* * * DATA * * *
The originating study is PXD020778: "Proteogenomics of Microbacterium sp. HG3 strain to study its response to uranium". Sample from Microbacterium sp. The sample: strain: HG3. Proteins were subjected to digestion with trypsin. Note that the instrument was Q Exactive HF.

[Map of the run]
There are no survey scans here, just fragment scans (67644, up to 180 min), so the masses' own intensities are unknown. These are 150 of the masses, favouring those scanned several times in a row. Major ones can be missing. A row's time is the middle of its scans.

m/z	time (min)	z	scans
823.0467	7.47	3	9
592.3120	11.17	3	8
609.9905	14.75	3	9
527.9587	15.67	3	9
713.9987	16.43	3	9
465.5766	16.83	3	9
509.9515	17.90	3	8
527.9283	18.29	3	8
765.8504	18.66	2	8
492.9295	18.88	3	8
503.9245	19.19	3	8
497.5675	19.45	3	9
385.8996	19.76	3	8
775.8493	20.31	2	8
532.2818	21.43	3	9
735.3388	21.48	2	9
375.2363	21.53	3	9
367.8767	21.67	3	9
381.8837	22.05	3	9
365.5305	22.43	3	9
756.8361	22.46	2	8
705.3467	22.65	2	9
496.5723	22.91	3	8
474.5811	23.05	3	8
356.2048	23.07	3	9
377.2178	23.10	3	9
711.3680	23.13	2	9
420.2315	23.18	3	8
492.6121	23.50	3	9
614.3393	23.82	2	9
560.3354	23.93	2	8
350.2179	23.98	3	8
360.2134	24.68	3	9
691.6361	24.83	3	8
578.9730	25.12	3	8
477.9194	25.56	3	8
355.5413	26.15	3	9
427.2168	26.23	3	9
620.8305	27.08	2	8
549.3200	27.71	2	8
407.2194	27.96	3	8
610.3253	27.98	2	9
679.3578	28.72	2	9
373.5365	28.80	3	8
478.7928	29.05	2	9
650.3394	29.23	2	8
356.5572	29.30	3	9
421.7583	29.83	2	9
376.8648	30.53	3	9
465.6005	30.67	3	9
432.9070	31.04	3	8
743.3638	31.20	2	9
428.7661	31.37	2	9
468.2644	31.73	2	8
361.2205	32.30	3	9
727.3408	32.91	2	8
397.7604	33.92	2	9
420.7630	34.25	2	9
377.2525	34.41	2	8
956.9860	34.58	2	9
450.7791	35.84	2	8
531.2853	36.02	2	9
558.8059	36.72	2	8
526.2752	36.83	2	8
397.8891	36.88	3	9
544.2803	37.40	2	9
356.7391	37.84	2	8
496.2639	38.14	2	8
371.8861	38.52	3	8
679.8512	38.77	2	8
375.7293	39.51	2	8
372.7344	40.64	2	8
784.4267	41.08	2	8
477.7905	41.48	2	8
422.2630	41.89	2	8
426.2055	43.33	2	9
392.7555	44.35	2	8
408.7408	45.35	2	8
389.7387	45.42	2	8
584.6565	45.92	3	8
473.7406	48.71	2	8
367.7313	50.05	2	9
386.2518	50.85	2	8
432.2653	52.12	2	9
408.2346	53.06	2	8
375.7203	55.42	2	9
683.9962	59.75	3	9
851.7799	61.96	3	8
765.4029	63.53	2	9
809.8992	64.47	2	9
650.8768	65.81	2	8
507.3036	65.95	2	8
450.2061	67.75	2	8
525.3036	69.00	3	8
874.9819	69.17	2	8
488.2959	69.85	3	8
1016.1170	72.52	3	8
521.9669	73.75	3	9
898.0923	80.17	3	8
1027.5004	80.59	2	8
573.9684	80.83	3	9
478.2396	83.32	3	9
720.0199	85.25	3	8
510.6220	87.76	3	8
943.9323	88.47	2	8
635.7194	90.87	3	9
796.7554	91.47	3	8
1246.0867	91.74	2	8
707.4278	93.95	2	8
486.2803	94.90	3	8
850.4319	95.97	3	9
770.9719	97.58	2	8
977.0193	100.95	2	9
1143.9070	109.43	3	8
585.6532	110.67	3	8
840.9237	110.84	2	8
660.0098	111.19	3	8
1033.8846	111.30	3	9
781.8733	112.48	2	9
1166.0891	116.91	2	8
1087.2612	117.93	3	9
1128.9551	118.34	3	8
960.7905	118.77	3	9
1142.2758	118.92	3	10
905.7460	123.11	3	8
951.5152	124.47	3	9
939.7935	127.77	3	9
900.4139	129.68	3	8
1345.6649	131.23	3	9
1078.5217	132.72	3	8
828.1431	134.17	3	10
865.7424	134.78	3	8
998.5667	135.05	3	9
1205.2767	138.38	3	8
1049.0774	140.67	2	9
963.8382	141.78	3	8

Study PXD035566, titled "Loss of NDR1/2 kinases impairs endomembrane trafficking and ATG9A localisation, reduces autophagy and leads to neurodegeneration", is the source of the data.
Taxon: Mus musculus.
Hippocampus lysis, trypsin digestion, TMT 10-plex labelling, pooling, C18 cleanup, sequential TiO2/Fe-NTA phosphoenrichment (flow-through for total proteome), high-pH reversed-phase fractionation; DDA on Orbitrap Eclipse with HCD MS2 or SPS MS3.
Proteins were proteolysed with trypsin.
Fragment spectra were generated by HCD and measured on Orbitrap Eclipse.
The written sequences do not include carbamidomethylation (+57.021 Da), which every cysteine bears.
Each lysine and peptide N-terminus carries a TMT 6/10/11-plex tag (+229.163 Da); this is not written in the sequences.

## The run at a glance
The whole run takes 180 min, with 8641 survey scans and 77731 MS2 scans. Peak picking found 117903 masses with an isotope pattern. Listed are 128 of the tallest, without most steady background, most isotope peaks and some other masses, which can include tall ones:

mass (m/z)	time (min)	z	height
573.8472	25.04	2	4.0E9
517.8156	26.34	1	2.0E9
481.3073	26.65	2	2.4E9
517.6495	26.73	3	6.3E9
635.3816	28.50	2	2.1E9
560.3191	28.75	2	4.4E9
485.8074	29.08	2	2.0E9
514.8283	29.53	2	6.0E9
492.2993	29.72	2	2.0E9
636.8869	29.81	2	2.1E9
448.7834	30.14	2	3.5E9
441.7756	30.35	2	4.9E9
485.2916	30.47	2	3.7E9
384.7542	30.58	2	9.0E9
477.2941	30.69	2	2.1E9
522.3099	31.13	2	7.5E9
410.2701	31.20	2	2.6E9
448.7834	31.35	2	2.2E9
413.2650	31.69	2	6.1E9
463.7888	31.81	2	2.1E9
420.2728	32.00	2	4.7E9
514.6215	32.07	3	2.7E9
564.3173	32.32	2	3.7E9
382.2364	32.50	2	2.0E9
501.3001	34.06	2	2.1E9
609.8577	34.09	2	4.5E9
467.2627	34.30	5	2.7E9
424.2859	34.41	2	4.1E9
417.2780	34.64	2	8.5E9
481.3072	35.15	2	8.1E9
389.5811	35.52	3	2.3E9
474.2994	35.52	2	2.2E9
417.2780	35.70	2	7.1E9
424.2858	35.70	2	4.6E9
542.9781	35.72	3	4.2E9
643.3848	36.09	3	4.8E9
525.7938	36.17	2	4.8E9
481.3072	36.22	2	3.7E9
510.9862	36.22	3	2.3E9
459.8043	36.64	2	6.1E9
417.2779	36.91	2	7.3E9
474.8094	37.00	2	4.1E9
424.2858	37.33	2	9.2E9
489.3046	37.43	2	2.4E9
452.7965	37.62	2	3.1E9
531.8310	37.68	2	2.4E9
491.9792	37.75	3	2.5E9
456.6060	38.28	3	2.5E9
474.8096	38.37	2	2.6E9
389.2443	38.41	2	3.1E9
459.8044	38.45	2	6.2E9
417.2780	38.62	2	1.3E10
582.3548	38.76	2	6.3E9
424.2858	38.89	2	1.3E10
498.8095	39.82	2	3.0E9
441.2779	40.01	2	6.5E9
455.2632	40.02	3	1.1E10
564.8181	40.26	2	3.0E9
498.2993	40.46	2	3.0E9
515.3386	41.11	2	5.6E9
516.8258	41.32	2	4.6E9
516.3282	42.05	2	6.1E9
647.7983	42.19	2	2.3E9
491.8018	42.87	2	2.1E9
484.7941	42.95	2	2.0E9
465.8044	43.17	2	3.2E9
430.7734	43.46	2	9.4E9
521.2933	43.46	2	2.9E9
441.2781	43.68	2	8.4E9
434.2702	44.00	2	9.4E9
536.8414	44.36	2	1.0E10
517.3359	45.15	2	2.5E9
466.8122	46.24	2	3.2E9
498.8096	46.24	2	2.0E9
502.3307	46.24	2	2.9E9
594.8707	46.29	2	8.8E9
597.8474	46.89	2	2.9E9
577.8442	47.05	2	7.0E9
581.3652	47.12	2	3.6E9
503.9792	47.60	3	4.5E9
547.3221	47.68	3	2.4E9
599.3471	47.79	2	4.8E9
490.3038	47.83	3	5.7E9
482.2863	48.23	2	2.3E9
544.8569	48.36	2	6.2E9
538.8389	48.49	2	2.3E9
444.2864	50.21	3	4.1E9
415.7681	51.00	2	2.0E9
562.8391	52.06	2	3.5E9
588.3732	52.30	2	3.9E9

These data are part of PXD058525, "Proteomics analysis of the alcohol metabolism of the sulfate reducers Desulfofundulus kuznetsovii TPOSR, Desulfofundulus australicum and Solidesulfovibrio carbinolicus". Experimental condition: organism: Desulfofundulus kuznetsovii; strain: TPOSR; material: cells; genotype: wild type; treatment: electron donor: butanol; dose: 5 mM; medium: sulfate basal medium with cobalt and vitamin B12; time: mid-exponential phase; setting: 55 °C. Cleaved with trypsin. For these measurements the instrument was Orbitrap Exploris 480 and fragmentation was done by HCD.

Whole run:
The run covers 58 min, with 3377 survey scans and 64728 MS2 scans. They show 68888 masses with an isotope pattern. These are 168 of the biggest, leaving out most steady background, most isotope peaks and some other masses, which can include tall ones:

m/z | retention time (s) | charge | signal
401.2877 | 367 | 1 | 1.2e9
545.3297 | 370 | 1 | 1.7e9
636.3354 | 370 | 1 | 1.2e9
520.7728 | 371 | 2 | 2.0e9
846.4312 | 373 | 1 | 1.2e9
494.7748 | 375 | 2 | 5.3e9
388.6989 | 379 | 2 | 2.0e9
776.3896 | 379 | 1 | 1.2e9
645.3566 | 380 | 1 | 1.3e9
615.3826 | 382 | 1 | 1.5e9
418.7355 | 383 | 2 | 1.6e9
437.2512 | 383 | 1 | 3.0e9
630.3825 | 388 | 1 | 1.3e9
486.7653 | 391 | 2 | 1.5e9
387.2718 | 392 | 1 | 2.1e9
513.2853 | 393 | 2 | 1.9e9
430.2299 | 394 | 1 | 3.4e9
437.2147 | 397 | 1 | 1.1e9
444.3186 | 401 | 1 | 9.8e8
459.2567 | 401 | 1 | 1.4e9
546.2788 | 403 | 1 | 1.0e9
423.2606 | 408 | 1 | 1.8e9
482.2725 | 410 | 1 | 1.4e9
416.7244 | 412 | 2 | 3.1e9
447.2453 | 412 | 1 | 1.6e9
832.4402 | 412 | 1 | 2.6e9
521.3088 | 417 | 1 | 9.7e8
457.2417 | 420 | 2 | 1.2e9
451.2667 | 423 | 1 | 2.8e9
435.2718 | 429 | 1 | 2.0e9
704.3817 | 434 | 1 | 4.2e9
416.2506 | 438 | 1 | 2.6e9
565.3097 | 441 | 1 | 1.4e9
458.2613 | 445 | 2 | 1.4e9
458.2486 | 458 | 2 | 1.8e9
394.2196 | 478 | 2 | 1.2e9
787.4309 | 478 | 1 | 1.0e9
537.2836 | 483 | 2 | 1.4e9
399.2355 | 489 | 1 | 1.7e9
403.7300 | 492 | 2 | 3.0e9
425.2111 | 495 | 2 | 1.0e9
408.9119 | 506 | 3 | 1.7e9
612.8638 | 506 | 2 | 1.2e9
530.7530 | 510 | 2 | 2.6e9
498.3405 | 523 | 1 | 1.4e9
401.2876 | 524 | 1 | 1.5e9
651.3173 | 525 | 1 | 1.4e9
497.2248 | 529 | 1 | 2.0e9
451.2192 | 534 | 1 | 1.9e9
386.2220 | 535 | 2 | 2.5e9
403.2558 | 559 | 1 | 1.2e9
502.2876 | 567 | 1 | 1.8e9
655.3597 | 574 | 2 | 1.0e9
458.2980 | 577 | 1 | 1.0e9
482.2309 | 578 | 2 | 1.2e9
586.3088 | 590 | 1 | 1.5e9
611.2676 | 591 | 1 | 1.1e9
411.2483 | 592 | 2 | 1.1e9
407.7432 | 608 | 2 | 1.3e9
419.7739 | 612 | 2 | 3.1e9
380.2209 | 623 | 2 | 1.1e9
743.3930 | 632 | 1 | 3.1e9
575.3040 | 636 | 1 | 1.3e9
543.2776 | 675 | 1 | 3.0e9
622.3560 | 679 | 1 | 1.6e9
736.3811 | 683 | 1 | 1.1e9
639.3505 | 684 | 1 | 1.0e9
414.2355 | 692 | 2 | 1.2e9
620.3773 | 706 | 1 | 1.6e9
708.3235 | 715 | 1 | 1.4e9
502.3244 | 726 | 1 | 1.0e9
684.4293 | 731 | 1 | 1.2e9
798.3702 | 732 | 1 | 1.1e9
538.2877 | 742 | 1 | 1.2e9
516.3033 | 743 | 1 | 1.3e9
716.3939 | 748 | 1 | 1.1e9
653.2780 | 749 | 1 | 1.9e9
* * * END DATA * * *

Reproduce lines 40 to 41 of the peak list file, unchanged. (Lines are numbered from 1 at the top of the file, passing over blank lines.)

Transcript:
477.9194	25.56	3	8
355.5413	26.15	3	9